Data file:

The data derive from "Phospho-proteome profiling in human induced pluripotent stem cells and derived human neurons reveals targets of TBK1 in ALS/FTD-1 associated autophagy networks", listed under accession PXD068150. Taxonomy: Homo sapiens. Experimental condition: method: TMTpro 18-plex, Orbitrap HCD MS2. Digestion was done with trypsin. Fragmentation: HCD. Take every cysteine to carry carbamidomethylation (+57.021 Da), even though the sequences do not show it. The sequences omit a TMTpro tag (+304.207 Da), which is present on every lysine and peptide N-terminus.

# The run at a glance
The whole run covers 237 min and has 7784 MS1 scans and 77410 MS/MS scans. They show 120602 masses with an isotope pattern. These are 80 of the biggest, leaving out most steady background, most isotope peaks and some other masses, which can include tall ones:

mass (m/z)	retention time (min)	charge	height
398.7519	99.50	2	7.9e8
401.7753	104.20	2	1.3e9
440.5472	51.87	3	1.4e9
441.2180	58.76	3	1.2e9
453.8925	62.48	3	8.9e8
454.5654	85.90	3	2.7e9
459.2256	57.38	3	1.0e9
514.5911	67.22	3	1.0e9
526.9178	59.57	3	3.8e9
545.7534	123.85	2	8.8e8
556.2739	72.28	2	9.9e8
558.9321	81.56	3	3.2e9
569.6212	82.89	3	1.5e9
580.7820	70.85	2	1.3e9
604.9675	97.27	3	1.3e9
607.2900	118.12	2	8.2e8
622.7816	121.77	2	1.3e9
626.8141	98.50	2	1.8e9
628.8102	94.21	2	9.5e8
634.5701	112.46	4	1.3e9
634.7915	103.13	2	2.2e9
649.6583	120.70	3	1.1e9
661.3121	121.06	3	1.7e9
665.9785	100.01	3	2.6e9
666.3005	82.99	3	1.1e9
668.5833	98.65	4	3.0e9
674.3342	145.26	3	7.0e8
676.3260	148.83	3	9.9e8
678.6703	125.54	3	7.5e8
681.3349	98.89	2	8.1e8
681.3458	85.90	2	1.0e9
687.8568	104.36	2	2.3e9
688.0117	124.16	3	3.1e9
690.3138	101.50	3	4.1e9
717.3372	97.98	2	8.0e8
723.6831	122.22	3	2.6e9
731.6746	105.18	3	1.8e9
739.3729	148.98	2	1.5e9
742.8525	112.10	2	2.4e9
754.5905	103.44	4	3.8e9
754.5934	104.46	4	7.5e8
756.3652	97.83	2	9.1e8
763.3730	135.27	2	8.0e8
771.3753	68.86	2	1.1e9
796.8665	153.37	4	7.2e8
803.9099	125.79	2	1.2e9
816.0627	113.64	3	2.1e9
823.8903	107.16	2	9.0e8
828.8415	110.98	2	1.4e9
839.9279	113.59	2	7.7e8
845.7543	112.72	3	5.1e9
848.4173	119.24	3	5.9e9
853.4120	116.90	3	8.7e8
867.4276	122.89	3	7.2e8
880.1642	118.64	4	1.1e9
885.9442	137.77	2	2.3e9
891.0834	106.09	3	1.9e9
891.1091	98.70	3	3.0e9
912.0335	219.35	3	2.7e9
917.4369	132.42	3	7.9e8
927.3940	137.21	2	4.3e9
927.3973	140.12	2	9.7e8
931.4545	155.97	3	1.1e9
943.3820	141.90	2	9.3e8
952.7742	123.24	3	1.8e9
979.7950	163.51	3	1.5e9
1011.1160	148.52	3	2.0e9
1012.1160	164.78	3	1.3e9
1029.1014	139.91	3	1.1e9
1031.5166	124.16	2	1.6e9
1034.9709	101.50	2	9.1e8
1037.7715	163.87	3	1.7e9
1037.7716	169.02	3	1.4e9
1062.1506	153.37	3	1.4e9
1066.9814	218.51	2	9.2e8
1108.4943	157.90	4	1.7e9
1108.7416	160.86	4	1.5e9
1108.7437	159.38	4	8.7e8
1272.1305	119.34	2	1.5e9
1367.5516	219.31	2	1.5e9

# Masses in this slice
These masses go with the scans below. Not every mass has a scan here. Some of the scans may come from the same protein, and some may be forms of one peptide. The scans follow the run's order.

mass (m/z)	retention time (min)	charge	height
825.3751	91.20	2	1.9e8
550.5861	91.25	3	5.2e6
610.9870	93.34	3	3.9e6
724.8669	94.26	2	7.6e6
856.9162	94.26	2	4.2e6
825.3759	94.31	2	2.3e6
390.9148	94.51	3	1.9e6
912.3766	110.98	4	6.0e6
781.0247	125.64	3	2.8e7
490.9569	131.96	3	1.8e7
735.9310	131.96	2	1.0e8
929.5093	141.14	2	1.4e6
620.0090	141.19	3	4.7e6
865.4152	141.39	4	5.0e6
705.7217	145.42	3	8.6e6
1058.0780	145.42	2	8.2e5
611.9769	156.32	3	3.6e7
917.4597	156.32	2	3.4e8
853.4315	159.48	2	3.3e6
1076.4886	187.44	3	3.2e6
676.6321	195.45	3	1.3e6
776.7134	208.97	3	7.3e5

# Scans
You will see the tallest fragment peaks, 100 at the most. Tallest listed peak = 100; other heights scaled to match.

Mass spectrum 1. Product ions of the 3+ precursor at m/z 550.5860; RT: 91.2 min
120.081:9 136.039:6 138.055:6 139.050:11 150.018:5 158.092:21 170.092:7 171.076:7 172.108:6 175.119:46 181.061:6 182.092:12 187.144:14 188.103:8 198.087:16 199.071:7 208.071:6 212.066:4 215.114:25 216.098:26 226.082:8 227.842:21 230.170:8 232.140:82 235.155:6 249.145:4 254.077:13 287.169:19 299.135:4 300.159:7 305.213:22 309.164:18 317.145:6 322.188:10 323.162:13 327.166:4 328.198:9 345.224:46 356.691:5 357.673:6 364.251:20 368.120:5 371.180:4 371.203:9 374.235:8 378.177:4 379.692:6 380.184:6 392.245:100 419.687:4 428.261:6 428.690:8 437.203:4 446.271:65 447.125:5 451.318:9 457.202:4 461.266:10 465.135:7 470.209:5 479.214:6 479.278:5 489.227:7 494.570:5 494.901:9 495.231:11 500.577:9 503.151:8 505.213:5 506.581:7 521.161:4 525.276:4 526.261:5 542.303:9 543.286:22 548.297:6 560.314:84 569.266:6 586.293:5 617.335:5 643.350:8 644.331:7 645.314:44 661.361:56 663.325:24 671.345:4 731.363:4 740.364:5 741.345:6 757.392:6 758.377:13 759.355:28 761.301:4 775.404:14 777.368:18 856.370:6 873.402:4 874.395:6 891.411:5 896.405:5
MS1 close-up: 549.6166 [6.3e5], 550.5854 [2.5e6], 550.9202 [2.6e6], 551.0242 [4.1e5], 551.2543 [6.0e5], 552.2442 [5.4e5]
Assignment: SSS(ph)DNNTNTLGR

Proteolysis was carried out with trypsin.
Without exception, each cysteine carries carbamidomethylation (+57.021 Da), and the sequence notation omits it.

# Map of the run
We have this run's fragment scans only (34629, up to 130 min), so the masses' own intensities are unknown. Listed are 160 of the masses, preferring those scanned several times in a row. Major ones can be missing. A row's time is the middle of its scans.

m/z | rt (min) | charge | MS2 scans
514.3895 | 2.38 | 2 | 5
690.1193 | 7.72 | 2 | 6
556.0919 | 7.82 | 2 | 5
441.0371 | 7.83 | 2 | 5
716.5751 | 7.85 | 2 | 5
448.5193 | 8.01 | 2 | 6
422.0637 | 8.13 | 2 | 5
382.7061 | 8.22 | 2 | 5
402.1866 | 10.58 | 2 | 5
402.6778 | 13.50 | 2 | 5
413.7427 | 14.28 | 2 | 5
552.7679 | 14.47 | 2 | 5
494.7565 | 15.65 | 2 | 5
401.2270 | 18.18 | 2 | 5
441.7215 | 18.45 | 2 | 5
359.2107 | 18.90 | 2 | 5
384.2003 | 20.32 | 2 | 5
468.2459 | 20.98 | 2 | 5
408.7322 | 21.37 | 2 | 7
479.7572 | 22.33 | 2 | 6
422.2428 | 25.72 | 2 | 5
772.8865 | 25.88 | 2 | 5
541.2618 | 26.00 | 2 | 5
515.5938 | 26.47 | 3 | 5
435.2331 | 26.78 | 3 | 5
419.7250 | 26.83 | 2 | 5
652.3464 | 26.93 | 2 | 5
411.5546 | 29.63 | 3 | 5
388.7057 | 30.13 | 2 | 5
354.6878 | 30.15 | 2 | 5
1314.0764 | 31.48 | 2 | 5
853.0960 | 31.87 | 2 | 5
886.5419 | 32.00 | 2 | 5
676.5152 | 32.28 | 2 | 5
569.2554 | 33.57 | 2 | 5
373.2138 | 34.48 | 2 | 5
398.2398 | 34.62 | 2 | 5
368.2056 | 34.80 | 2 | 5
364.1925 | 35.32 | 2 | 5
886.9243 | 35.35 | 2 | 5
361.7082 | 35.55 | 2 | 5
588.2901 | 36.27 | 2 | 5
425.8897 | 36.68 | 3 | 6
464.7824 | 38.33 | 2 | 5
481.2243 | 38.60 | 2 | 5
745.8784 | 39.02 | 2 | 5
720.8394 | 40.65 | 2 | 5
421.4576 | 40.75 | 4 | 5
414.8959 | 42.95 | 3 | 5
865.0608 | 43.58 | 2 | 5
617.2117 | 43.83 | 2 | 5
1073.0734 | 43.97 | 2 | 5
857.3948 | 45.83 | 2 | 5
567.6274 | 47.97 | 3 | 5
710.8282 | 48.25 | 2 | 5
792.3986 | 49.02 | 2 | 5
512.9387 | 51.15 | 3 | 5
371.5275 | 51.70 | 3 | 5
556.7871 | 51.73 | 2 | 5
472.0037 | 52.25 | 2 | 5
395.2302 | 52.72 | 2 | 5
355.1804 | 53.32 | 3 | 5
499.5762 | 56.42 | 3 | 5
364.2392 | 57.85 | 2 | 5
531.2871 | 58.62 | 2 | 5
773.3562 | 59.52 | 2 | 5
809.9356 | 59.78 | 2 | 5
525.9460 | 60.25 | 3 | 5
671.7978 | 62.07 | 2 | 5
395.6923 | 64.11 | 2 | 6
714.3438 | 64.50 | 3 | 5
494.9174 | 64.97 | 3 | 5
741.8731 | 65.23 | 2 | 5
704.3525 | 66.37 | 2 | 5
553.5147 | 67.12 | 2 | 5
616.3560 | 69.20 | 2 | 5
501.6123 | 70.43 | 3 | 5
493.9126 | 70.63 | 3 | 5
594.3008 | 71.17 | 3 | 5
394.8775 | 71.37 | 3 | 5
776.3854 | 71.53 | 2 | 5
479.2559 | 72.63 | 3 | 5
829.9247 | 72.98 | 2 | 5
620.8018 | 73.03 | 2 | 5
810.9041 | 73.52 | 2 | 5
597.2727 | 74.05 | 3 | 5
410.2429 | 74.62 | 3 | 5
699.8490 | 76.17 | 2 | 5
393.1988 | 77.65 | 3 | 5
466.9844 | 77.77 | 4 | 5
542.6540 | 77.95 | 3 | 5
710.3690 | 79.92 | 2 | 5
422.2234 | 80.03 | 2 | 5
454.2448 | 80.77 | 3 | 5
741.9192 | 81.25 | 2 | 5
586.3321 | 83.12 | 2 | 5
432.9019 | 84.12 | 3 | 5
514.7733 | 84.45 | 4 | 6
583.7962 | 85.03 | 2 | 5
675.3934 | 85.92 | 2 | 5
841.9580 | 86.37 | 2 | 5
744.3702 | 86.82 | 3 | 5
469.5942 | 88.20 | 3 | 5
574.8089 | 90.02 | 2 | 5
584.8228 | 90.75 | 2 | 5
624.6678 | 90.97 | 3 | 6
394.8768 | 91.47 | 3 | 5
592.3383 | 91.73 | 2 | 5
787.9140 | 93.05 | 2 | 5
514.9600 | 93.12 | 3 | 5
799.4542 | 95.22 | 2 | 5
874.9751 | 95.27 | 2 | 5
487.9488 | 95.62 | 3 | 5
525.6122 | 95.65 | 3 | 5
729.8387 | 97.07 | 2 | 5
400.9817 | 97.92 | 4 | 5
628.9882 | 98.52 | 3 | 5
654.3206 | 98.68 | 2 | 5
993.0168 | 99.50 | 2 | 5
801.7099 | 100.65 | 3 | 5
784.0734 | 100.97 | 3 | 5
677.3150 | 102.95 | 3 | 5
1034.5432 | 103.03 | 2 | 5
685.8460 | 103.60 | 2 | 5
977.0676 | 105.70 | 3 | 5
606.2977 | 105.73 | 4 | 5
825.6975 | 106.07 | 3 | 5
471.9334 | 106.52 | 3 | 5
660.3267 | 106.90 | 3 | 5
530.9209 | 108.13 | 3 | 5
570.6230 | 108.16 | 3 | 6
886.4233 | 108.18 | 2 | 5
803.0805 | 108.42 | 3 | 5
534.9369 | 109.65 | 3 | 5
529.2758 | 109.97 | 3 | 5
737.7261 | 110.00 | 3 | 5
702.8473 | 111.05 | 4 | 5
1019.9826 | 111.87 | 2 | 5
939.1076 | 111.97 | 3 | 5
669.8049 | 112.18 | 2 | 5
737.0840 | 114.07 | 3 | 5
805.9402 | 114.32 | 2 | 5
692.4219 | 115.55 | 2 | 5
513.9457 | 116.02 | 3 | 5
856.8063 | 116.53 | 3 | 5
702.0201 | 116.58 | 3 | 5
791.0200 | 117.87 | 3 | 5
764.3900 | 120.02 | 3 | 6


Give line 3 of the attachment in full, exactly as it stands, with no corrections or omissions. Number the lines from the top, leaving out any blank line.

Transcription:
The whole run covers 237 min and has 7784 MS1 scans and 77410 MS/MS scans. They show 120602 masses with an isotope pattern. These are 80 of the biggest, leaving out most steady background, most isotope peaks and some other masses, which can include tall ones: